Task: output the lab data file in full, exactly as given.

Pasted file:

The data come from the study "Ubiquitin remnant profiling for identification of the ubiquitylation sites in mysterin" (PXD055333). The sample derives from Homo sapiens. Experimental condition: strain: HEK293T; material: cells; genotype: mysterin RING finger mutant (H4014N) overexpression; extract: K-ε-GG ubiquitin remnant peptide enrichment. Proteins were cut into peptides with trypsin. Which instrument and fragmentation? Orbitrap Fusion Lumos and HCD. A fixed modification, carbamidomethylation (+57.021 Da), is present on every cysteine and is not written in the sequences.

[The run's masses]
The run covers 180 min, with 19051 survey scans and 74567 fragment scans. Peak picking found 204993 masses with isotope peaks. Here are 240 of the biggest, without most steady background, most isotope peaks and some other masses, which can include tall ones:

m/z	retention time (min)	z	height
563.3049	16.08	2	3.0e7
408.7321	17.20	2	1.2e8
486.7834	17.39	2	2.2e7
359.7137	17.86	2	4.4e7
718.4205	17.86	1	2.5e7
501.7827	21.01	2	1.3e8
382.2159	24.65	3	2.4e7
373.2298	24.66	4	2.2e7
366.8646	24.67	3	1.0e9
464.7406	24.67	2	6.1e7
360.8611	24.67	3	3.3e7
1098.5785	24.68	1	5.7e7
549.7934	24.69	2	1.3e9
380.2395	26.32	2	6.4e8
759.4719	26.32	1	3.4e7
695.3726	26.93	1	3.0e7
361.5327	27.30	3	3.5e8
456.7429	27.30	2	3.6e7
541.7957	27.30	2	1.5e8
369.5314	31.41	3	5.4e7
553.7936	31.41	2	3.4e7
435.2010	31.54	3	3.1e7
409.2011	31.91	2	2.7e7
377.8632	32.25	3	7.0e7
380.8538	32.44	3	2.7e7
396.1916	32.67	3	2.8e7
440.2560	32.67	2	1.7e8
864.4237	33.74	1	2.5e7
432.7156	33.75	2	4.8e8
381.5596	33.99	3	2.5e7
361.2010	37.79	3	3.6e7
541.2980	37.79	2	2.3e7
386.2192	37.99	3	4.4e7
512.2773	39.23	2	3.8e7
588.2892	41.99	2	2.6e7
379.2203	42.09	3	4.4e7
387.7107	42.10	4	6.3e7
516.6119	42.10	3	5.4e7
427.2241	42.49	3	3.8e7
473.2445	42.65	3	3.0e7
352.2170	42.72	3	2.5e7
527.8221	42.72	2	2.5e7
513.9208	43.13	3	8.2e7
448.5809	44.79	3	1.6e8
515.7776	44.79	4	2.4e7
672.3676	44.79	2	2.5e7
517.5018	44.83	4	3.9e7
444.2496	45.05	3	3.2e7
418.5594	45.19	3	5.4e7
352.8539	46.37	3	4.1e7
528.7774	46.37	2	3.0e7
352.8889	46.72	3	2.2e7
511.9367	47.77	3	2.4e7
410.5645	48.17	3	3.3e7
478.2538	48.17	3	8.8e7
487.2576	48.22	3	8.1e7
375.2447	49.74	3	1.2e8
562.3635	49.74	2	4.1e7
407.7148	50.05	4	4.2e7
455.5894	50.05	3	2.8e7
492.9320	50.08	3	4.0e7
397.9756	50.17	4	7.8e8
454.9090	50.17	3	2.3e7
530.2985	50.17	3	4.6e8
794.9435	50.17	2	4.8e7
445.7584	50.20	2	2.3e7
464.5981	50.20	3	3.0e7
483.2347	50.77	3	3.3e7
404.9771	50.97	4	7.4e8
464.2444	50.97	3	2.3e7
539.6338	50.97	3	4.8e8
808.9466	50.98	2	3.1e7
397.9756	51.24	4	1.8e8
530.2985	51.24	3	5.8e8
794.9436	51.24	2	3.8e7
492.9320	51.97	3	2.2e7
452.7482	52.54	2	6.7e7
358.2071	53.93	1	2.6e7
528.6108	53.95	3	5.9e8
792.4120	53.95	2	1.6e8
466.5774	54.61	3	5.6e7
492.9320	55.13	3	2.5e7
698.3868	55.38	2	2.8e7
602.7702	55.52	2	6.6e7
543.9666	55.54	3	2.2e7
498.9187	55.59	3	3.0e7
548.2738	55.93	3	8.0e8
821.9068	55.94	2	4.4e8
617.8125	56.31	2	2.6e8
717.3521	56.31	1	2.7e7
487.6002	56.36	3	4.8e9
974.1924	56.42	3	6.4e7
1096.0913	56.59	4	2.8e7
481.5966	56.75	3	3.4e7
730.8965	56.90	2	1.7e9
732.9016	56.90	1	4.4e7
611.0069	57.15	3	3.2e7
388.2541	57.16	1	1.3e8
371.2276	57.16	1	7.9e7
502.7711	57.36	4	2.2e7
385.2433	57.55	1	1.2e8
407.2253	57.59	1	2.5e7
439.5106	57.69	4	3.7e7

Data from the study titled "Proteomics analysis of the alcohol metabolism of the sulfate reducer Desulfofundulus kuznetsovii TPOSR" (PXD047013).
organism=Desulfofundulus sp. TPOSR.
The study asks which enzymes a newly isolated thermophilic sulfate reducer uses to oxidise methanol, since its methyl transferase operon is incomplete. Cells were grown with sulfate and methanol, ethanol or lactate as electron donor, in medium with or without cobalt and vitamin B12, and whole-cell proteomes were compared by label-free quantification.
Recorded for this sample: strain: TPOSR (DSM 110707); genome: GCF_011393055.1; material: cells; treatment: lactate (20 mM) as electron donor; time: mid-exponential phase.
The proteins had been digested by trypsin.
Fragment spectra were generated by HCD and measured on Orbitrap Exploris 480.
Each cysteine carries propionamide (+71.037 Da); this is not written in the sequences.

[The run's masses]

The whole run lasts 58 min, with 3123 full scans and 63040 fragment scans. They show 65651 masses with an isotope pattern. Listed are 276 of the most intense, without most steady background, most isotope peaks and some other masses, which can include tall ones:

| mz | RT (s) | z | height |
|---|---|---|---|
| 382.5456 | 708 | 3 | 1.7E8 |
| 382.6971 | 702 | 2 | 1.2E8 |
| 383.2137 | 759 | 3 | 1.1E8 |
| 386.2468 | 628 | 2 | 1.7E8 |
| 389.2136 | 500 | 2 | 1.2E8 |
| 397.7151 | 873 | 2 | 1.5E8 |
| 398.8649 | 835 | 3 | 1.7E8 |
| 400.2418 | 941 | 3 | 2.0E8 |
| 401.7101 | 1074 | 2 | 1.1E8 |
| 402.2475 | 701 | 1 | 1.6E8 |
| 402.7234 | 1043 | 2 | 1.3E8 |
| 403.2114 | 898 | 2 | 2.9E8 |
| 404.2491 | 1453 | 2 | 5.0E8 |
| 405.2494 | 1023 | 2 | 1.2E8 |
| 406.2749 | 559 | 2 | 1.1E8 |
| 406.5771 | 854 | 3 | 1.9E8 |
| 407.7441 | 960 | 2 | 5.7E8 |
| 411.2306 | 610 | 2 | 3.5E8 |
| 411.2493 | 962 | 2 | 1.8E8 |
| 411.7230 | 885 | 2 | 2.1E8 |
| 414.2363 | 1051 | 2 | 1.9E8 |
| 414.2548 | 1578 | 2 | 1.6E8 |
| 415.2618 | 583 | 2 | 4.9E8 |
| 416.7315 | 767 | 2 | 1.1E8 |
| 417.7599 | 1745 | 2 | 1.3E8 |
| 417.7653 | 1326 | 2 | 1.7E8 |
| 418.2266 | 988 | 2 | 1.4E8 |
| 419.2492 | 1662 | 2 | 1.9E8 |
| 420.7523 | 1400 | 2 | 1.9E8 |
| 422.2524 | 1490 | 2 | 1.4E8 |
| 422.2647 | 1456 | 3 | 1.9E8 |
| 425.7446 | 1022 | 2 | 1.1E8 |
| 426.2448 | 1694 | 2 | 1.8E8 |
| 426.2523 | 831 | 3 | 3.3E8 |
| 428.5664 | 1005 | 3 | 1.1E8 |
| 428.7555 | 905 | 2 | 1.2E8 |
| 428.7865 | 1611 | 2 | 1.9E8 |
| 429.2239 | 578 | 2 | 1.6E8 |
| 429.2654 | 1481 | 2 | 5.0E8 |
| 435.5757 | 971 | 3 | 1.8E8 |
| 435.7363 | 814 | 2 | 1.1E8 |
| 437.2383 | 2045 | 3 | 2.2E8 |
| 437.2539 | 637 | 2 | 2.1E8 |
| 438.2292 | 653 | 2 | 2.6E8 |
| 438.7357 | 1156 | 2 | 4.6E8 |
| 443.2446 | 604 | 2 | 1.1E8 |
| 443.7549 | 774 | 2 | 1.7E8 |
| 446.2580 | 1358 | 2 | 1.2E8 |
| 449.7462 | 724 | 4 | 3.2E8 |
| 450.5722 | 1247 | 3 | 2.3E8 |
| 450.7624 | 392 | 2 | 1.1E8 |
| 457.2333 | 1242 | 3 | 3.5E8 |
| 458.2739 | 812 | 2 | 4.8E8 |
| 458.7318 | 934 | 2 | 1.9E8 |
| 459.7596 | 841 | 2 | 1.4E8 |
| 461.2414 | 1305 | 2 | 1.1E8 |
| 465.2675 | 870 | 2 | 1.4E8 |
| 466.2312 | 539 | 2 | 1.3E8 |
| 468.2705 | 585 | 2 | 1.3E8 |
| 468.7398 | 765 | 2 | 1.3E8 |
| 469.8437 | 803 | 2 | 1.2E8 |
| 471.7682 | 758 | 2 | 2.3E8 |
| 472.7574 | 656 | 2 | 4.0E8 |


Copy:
The data come from the study "Ubiquitin remnant profiling for identification of the ubiquitylation sites in mysterin" (PXD055333). The sample derives from Homo sapiens. Experimental condition: strain: HEK293T; material: cells; genotype: mysterin RING finger mutant (H4014N) overexpression; extract: K-ε-GG ubiquitin remnant peptide enrichment. Proteins were cut into peptides with trypsin. Which instrument and fragmentation? Orbitrap Fusion Lumos and HCD. A fixed modification, carbamidomethylation (+57.021 Da), is present on every cysteine and is not written in the sequences.

[The run's masses]
The run covers 180 min, with 19051 survey scans and 74567 fragment scans. Peak picking found 204993 masses with isotope peaks. Here are 240 of the biggest, without most steady background, most isotope peaks and some other masses, which can include tall ones:

m/z	retention time (min)	z	height
563.3049	16.08	2	3.0e7
408.7321	17.20	2	1.2e8
486.7834	17.39	2	2.2e7
359.7137	17.86	2	4.4e7
718.4205	17.86	1	2.5e7
501.7827	21.01	2	1.3e8
382.2159	24.65	3	2.4e7
373.2298	24.66	4	2.2e7
366.8646	24.67	3	1.0e9
464.7406	24.67	2	6.1e7
360.8611	24.67	3	3.3e7
1098.5785	24.68	1	5.7e7
549.7934	24.69	2	1.3e9
380.2395	26.32	2	6.4e8
759.4719	26.32	1	3.4e7
695.3726	26.93	1	3.0e7
361.5327	27.30	3	3.5e8
456.7429	27.30	2	3.6e7
541.7957	27.30	2	1.5e8
369.5314	31.41	3	5.4e7
553.7936	31.41	2	3.4e7
435.2010	31.54	3	3.1e7
409.2011	31.91	2	2.7e7
377.8632	32.25	3	7.0e7
380.8538	32.44	3	2.7e7
396.1916	32.67	3	2.8e7
440.2560	32.67	2	1.7e8
864.4237	33.74	1	2.5e7
432.7156	33.75	2	4.8e8
381.5596	33.99	3	2.5e7
361.2010	37.79	3	3.6e7
541.2980	37.79	2	2.3e7
386.2192	37.99	3	4.4e7
512.2773	39.23	2	3.8e7
588.2892	41.99	2	2.6e7
379.2203	42.09	3	4.4e7
387.7107	42.10	4	6.3e7
516.6119	42.10	3	5.4e7
427.2241	42.49	3	3.8e7
473.2445	42.65	3	3.0e7
352.2170	42.72	3	2.5e7
527.8221	42.72	2	2.5e7
513.9208	43.13	3	8.2e7
448.5809	44.79	3	1.6e8
515.7776	44.79	4	2.4e7
672.3676	44.79	2	2.5e7
517.5018	44.83	4	3.9e7
444.2496	45.05	3	3.2e7
418.5594	45.19	3	5.4e7
352.8539	46.37	3	4.1e7
528.7774	46.37	2	3.0e7
352.8889	46.72	3	2.2e7
511.9367	47.77	3	2.4e7
410.5645	48.17	3	3.3e7
478.2538	48.17	3	8.8e7
487.2576	48.22	3	8.1e7
375.2447	49.74	3	1.2e8
562.3635	49.74	2	4.1e7
407.7148	50.05	4	4.2e7
455.5894	50.05	3	2.8e7
492.9320	50.08	3	4.0e7
397.9756	50.17	4	7.8e8
454.9090	50.17	3	2.3e7
530.2985	50.17	3	4.6e8
794.9435	50.17	2	4.8e7
445.7584	50.20	2	2.3e7
464.5981	50.20	3	3.0e7
483.2347	50.77	3	3.3e7
404.9771	50.97	4	7.4e8
464.2444	50.97	3	2.3e7
539.6338	50.97	3	4.8e8
808.9466	50.98	2	3.1e7
397.9756	51.24	4	1.8e8
530.2985	51.24	3	5.8e8
794.9436	51.24	2	3.8e7
492.9320	51.97	3	2.2e7
452.7482	52.54	2	6.7e7
358.2071	53.93	1	2.6e7
528.6108	53.95	3	5.9e8
792.4120	53.95	2	1.6e8
466.5774	54.61	3	5.6e7
492.9320	55.13	3	2.5e7
698.3868	55.38	2	2.8e7
602.7702	55.52	2	6.6e7
543.9666	55.54	3	2.2e7
498.9187	55.59	3	3.0e7
548.2738	55.93	3	8.0e8
821.9068	55.94	2	4.4e8
617.8125	56.31	2	2.6e8
717.3521	56.31	1	2.7e7
487.6002	56.36	3	4.8e9
974.1924	56.42	3	6.4e7
1096.0913	56.59	4	2.8e7
481.5966	56.75	3	3.4e7
730.8965	56.90	2	1.7e9
732.9016	56.90	1	4.4e7
611.0069	57.15	3	3.2e7
388.2541	57.16	1	1.3e8
371.2276	57.16	1	7.9e7
502.7711	57.36	4	2.2e7
385.2433	57.55	1	1.2e8
407.2253	57.59	1	2.5e7
439.5106	57.69	4	3.7e7

Data from the study titled "Proteomics analysis of the alcohol metabolism of the sulfate reducer Desulfofundulus kuznetsovii TPOSR" (PXD047013).
organism=Desulfofundulus sp. TPOSR.
The study asks which enzymes a newly isolated thermophilic sulfate reducer uses to oxidise methanol, since its methyl transferase operon is incomplete. Cells were grown with sulfate and methanol, ethanol or lactate as electron donor, in medium with or without cobalt and vitamin B12, and whole-cell proteomes were compared by label-free quantification.
Recorded for this sample: strain: TPOSR (DSM 110707); genome: GCF_011393055.1; material: cells; treatment: lactate (20 mM) as electron donor; time: mid-exponential phase.
The proteins had been digested by trypsin.
Fragment spectra were generated by HCD and measured on Orbitrap Exploris 480.
Each cysteine carries propionamide (+71.037 Da); this is not written in the sequences.

[The run's masses]

The whole run lasts 58 min, with 3123 full scans and 63040 fragment scans. They show 65651 masses with an isotope pattern. Listed are 276 of the most intense, without most steady background, most isotope peaks and some other masses, which can include tall ones:

| mz | RT (s) | z | height |
|---|---|---|---|
| 382.5456 | 708 | 3 | 1.7E8 |
| 382.6971 | 702 | 2 | 1.2E8 |
| 383.2137 | 759 | 3 | 1.1E8 |
| 386.2468 | 628 | 2 | 1.7E8 |
| 389.2136 | 500 | 2 | 1.2E8 |
| 397.7151 | 873 | 2 | 1.5E8 |
| 398.8649 | 835 | 3 | 1.7E8 |
| 400.2418 | 941 | 3 | 2.0E8 |
| 401.7101 | 1074 | 2 | 1.1E8 |
| 402.2475 | 701 | 1 | 1.6E8 |
| 402.7234 | 1043 | 2 | 1.3E8 |
| 403.2114 | 898 | 2 | 2.9E8 |
| 404.2491 | 1453 | 2 | 5.0E8 |
| 405.2494 | 1023 | 2 | 1.2E8 |
| 406.2749 | 559 | 2 | 1.1E8 |
| 406.5771 | 854 | 3 | 1.9E8 |
| 407.7441 | 960 | 2 | 5.7E8 |
| 411.2306 | 610 | 2 | 3.5E8 |
| 411.2493 | 962 | 2 | 1.8E8 |
| 411.7230 | 885 | 2 | 2.1E8 |
| 414.2363 | 1051 | 2 | 1.9E8 |
| 414.2548 | 1578 | 2 | 1.6E8 |
| 415.2618 | 583 | 2 | 4.9E8 |
| 416.7315 | 767 | 2 | 1.1E8 |
| 417.7599 | 1745 | 2 | 1.3E8 |
| 417.7653 | 1326 | 2 | 1.7E8 |
| 418.2266 | 988 | 2 | 1.4E8 |
| 419.2492 | 1662 | 2 | 1.9E8 |
| 420.7523 | 1400 | 2 | 1.9E8 |
| 422.2524 | 1490 | 2 | 1.4E8 |
| 422.2647 | 1456 | 3 | 1.9E8 |
| 425.7446 | 1022 | 2 | 1.1E8 |
| 426.2448 | 1694 | 2 | 1.8E8 |
| 426.2523 | 831 | 3 | 3.3E8 |
| 428.5664 | 1005 | 3 | 1.1E8 |
| 428.7555 | 905 | 2 | 1.2E8 |
| 428.7865 | 1611 | 2 | 1.9E8 |
| 429.2239 | 578 | 2 | 1.6E8 |
| 429.2654 | 1481 | 2 | 5.0E8 |
| 435.5757 | 971 | 3 | 1.8E8 |
| 435.7363 | 814 | 2 | 1.1E8 |
| 437.2383 | 2045 | 3 | 2.2E8 |
| 437.2539 | 637 | 2 | 2.1E8 |
| 438.2292 | 653 | 2 | 2.6E8 |
| 438.7357 | 1156 | 2 | 4.6E8 |
| 443.2446 | 604 | 2 | 1.1E8 |
| 443.7549 | 774 | 2 | 1.7E8 |
| 446.2580 | 1358 | 2 | 1.2E8 |
| 449.7462 | 724 | 4 | 3.2E8 |
| 450.5722 | 1247 | 3 | 2.3E8 |
| 450.7624 | 392 | 2 | 1.1E8 |
| 457.2333 | 1242 | 3 | 3.5E8 |
| 458.2739 | 812 | 2 | 4.8E8 |
| 458.7318 | 934 | 2 | 1.9E8 |
| 459.7596 | 841 | 2 | 1.4E8 |
| 461.2414 | 1305 | 2 | 1.1E8 |
| 465.2675 | 870 | 2 | 1.4E8 |
| 466.2312 | 539 | 2 | 1.3E8 |
| 468.2705 | 585 | 2 | 1.3E8 |
| 468.7398 | 765 | 2 | 1.3E8 |
| 469.8437 | 803 | 2 | 1.2E8 |
| 471.7682 | 758 | 2 | 2.3E8 |
| 472.7574 | 656 | 2 | 4.0E8 |